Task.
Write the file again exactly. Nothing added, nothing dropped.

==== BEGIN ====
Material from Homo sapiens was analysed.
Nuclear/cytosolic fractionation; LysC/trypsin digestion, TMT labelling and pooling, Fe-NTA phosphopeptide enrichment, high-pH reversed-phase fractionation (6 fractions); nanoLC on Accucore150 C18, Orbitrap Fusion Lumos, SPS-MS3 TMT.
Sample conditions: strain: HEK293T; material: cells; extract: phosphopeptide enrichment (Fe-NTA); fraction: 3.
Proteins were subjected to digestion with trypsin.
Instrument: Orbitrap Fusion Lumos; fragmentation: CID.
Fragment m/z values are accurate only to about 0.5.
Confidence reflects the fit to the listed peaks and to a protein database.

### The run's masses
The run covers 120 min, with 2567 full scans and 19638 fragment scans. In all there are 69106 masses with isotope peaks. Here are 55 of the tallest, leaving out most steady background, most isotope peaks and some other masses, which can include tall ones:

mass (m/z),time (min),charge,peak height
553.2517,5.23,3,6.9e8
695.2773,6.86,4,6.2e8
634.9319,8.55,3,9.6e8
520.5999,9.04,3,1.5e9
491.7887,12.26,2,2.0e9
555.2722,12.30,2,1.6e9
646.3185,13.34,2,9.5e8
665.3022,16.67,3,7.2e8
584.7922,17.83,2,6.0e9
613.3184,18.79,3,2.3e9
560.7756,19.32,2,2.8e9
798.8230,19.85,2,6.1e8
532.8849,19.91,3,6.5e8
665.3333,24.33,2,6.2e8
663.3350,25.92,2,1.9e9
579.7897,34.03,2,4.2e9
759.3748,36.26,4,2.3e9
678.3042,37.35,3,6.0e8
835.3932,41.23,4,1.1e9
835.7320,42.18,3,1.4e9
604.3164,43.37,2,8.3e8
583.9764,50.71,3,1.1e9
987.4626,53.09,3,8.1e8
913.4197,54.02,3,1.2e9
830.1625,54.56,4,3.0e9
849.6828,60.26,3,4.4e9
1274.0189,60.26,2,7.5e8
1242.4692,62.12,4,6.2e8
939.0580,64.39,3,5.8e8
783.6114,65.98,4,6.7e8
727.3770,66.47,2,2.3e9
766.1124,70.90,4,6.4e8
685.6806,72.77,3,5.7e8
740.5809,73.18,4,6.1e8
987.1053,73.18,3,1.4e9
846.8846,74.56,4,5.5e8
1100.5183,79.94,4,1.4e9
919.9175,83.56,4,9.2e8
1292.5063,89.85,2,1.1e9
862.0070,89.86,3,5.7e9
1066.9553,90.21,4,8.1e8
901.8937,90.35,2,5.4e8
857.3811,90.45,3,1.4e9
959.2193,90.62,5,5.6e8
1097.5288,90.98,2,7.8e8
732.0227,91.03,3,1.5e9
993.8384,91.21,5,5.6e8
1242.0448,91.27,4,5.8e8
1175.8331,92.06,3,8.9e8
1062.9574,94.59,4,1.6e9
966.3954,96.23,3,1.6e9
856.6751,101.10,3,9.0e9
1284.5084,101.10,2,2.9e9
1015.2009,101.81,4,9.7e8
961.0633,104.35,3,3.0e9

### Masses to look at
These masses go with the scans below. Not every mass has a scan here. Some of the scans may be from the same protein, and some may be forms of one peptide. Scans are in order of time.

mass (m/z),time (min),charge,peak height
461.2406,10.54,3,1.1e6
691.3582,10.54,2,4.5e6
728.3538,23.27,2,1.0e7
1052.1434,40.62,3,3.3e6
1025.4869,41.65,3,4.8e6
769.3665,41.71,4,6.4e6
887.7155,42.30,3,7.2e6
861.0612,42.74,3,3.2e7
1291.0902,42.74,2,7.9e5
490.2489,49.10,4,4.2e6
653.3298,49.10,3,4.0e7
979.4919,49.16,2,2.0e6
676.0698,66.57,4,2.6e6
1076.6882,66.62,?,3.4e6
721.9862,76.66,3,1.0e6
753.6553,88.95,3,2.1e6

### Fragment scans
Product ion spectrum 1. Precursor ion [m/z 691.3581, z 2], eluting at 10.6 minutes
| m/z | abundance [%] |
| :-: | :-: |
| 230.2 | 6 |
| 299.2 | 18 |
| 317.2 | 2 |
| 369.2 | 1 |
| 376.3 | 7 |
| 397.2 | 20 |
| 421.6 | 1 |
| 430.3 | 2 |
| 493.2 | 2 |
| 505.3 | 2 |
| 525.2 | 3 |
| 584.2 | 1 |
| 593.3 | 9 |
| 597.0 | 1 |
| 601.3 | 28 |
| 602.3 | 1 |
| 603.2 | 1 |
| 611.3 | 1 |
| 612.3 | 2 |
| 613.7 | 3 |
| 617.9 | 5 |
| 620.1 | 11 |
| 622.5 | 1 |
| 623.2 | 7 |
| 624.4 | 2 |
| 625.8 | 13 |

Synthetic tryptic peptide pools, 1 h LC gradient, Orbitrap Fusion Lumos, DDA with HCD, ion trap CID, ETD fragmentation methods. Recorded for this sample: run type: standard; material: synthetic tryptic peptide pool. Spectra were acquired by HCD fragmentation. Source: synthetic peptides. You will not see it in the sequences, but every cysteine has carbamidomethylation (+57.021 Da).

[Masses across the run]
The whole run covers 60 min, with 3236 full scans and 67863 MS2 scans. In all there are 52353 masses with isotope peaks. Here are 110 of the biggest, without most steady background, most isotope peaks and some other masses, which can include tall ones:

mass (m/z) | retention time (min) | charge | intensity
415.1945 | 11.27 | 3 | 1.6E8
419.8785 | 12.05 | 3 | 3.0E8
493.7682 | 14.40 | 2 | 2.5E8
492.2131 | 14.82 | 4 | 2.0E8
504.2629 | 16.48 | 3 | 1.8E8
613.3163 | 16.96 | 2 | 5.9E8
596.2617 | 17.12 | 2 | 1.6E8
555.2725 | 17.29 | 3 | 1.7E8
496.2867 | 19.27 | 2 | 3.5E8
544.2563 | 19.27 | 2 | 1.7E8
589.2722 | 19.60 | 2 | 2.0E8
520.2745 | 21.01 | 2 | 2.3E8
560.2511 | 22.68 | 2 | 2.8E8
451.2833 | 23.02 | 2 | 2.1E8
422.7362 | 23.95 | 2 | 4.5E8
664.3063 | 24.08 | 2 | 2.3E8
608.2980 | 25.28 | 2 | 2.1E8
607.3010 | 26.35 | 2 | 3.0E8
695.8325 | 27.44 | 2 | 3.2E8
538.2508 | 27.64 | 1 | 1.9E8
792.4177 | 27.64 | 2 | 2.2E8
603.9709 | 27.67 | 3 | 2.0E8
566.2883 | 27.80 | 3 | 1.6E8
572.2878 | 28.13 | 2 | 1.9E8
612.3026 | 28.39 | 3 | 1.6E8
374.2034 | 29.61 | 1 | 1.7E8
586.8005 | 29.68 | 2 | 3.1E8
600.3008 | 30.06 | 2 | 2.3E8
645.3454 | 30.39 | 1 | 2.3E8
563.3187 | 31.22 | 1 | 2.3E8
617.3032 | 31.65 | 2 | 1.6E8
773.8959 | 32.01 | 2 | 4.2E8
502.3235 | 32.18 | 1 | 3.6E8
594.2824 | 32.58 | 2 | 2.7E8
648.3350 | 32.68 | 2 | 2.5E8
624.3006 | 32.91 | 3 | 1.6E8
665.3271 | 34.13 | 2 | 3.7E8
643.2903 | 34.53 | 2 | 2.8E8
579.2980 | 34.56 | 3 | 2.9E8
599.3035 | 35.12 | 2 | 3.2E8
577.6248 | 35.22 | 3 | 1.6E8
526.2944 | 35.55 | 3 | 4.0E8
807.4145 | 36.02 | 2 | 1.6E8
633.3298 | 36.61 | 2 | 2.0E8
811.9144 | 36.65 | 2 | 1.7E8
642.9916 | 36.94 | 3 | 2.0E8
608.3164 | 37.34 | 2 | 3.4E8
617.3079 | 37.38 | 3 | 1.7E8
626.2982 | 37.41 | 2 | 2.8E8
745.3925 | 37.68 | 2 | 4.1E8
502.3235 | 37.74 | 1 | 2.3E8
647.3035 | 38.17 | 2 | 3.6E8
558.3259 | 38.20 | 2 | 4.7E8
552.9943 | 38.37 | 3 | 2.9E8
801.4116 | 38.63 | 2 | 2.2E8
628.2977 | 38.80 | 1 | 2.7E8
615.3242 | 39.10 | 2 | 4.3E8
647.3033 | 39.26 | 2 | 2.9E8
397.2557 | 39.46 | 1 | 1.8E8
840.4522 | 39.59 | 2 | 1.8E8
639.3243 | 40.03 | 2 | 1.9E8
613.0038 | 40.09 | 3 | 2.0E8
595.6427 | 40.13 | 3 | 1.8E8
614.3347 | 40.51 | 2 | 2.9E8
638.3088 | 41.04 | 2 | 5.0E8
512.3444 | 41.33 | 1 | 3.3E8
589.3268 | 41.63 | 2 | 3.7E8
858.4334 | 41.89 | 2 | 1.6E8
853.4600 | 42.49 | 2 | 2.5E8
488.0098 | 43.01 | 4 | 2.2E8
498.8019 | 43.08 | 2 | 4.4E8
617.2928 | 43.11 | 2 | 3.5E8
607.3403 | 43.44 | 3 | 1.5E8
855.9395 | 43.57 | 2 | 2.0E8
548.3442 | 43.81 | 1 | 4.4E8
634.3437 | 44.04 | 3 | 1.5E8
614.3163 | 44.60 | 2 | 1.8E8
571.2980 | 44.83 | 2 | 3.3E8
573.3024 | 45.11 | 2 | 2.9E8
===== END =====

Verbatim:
Material from Homo sapiens was analysed.
Nuclear/cytosolic fractionation; LysC/trypsin digestion, TMT labelling and pooling, Fe-NTA phosphopeptide enrichment, high-pH reversed-phase fractionation (6 fractions); nanoLC on Accucore150 C18, Orbitrap Fusion Lumos, SPS-MS3 TMT.
Sample conditions: strain: HEK293T; material: cells; extract: phosphopeptide enrichment (Fe-NTA); fraction: 3.
Proteins were subjected to digestion with trypsin.
Instrument: Orbitrap Fusion Lumos; fragmentation: CID.
Fragment m/z values are accurate only to about 0.5.
Confidence reflects the fit to the listed peaks and to a protein database.

### The run's masses
The run covers 120 min, with 2567 full scans and 19638 fragment scans. In all there are 69106 masses with isotope peaks. Here are 55 of the tallest, leaving out most steady background, most isotope peaks and some other masses, which can include tall ones:

mass (m/z),time (min),charge,peak height
553.2517,5.23,3,6.9e8
695.2773,6.86,4,6.2e8
634.9319,8.55,3,9.6e8
520.5999,9.04,3,1.5e9
491.7887,12.26,2,2.0e9
555.2722,12.30,2,1.6e9
646.3185,13.34,2,9.5e8
665.3022,16.67,3,7.2e8
584.7922,17.83,2,6.0e9
613.3184,18.79,3,2.3e9
560.7756,19.32,2,2.8e9
798.8230,19.85,2,6.1e8
532.8849,19.91,3,6.5e8
665.3333,24.33,2,6.2e8
663.3350,25.92,2,1.9e9
579.7897,34.03,2,4.2e9
759.3748,36.26,4,2.3e9
678.3042,37.35,3,6.0e8
835.3932,41.23,4,1.1e9
835.7320,42.18,3,1.4e9
604.3164,43.37,2,8.3e8
583.9764,50.71,3,1.1e9
987.4626,53.09,3,8.1e8
913.4197,54.02,3,1.2e9
830.1625,54.56,4,3.0e9
849.6828,60.26,3,4.4e9
1274.0189,60.26,2,7.5e8
1242.4692,62.12,4,6.2e8
939.0580,64.39,3,5.8e8
783.6114,65.98,4,6.7e8
727.3770,66.47,2,2.3e9
766.1124,70.90,4,6.4e8
685.6806,72.77,3,5.7e8
740.5809,73.18,4,6.1e8
987.1053,73.18,3,1.4e9
846.8846,74.56,4,5.5e8
1100.5183,79.94,4,1.4e9
919.9175,83.56,4,9.2e8
1292.5063,89.85,2,1.1e9
862.0070,89.86,3,5.7e9
1066.9553,90.21,4,8.1e8
901.8937,90.35,2,5.4e8
857.3811,90.45,3,1.4e9
959.2193,90.62,5,5.6e8
1097.5288,90.98,2,7.8e8
732.0227,91.03,3,1.5e9
993.8384,91.21,5,5.6e8
1242.0448,91.27,4,5.8e8
1175.8331,92.06,3,8.9e8
1062.9574,94.59,4,1.6e9
966.3954,96.23,3,1.6e9
856.6751,101.10,3,9.0e9
1284.5084,101.10,2,2.9e9
1015.2009,101.81,4,9.7e8
961.0633,104.35,3,3.0e9

### Masses to look at
These masses go with the scans below. Not every mass has a scan here. Some of the scans may be from the same protein, and some may be forms of one peptide. Scans are in order of time.

mass (m/z),time (min),charge,peak height
461.2406,10.54,3,1.1e6
691.3582,10.54,2,4.5e6
728.3538,23.27,2,1.0e7
1052.1434,40.62,3,3.3e6
1025.4869,41.65,3,4.8e6
769.3665,41.71,4,6.4e6
887.7155,42.30,3,7.2e6
861.0612,42.74,3,3.2e7
1291.0902,42.74,2,7.9e5
490.2489,49.10,4,4.2e6
653.3298,49.10,3,4.0e7
979.4919,49.16,2,2.0e6
676.0698,66.57,4,2.6e6
1076.6882,66.62,?,3.4e6
721.9862,76.66,3,1.0e6
753.6553,88.95,3,2.1e6

### Fragment scans
Product ion spectrum 1. Precursor ion [m/z 691.3581, z 2], eluting at 10.6 minutes
| m/z | abundance [%] |
| :-: | :-: |
| 230.2 | 6 |
| 299.2 | 18 |
| 317.2 | 2 |
| 369.2 | 1 |
| 376.3 | 7 |
| 397.2 | 20 |
| 421.6 | 1 |
| 430.3 | 2 |
| 493.2 | 2 |
| 505.3 | 2 |
| 525.2 | 3 |
| 584.2 | 1 |
| 593.3 | 9 |
| 597.0 | 1 |
| 601.3 | 28 |
| 602.3 | 1 |
| 603.2 | 1 |
| 611.3 | 1 |
| 612.3 | 2 |
| 613.7 | 3 |
| 617.9 | 5 |
| 620.1 | 11 |
| 622.5 | 1 |
| 623.2 | 7 |
| 624.4 | 2 |
| 625.8 | 13 |

Synthetic tryptic peptide pools, 1 h LC gradient, Orbitrap Fusion Lumos, DDA with HCD, ion trap CID, ETD fragmentation methods. Recorded for this sample: run type: standard; material: synthetic tryptic peptide pool. Spectra were acquired by HCD fragmentation. Source: synthetic peptides. You will not see it in the sequences, but every cysteine has carbamidomethylation (+57.021 Da).

[Masses across the run]
The whole run covers 60 min, with 3236 full scans and 67863 MS2 scans. In all there are 52353 masses with isotope peaks. Here are 110 of the biggest, without most steady background, most isotope peaks and some other masses, which can include tall ones:

mass (m/z) | retention time (min) | charge | intensity
415.1945 | 11.27 | 3 | 1.6E8
419.8785 | 12.05 | 3 | 3.0E8
493.7682 | 14.40 | 2 | 2.5E8
492.2131 | 14.82 | 4 | 2.0E8
504.2629 | 16.48 | 3 | 1.8E8
613.3163 | 16.96 | 2 | 5.9E8
596.2617 | 17.12 | 2 | 1.6E8
555.2725 | 17.29 | 3 | 1.7E8
496.2867 | 19.27 | 2 | 3.5E8
544.2563 | 19.27 | 2 | 1.7E8
589.2722 | 19.60 | 2 | 2.0E8
520.2745 | 21.01 | 2 | 2.3E8
560.2511 | 22.68 | 2 | 2.8E8
451.2833 | 23.02 | 2 | 2.1E8
422.7362 | 23.95 | 2 | 4.5E8
664.3063 | 24.08 | 2 | 2.3E8
608.2980 | 25.28 | 2 | 2.1E8
607.3010 | 26.35 | 2 | 3.0E8
695.8325 | 27.44 | 2 | 3.2E8
538.2508 | 27.64 | 1 | 1.9E8
792.4177 | 27.64 | 2 | 2.2E8
603.9709 | 27.67 | 3 | 2.0E8
566.2883 | 27.80 | 3 | 1.6E8
572.2878 | 28.13 | 2 | 1.9E8
612.3026 | 28.39 | 3 | 1.6E8
374.2034 | 29.61 | 1 | 1.7E8
586.8005 | 29.68 | 2 | 3.1E8
600.3008 | 30.06 | 2 | 2.3E8
645.3454 | 30.39 | 1 | 2.3E8
563.3187 | 31.22 | 1 | 2.3E8
617.3032 | 31.65 | 2 | 1.6E8
773.8959 | 32.01 | 2 | 4.2E8
502.3235 | 32.18 | 1 | 3.6E8
594.2824 | 32.58 | 2 | 2.7E8
648.3350 | 32.68 | 2 | 2.5E8
624.3006 | 32.91 | 3 | 1.6E8
665.3271 | 34.13 | 2 | 3.7E8
643.2903 | 34.53 | 2 | 2.8E8
579.2980 | 34.56 | 3 | 2.9E8
599.3035 | 35.12 | 2 | 3.2E8
577.6248 | 35.22 | 3 | 1.6E8
526.2944 | 35.55 | 3 | 4.0E8
807.4145 | 36.02 | 2 | 1.6E8
633.3298 | 36.61 | 2 | 2.0E8
811.9144 | 36.65 | 2 | 1.7E8
642.9916 | 36.94 | 3 | 2.0E8
608.3164 | 37.34 | 2 | 3.4E8
617.3079 | 37.38 | 3 | 1.7E8
626.2982 | 37.41 | 2 | 2.8E8
745.3925 | 37.68 | 2 | 4.1E8
502.3235 | 37.74 | 1 | 2.3E8
647.3035 | 38.17 | 2 | 3.6E8
558.3259 | 38.20 | 2 | 4.7E8
552.9943 | 38.37 | 3 | 2.9E8
801.4116 | 38.63 | 2 | 2.2E8
628.2977 | 38.80 | 1 | 2.7E8
615.3242 | 39.10 | 2 | 4.3E8
647.3033 | 39.26 | 2 | 2.9E8
397.2557 | 39.46 | 1 | 1.8E8
840.4522 | 39.59 | 2 | 1.8E8
639.3243 | 40.03 | 2 | 1.9E8
613.0038 | 40.09 | 3 | 2.0E8
595.6427 | 40.13 | 3 | 1.8E8
614.3347 | 40.51 | 2 | 2.9E8
638.3088 | 41.04 | 2 | 5.0E8
512.3444 | 41.33 | 1 | 3.3E8
589.3268 | 41.63 | 2 | 3.7E8
858.4334 | 41.89 | 2 | 1.6E8
853.4600 | 42.49 | 2 | 2.5E8
488.0098 | 43.01 | 4 | 2.2E8
498.8019 | 43.08 | 2 | 4.4E8
617.2928 | 43.11 | 2 | 3.5E8
607.3403 | 43.44 | 3 | 1.5E8
855.9395 | 43.57 | 2 | 2.0E8
548.3442 | 43.81 | 1 | 4.4E8
634.3437 | 44.04 | 3 | 1.5E8
614.3163 | 44.60 | 2 | 1.8E8
571.2980 | 44.83 | 2 | 3.3E8
573.3024 | 45.11 | 2 | 2.9E8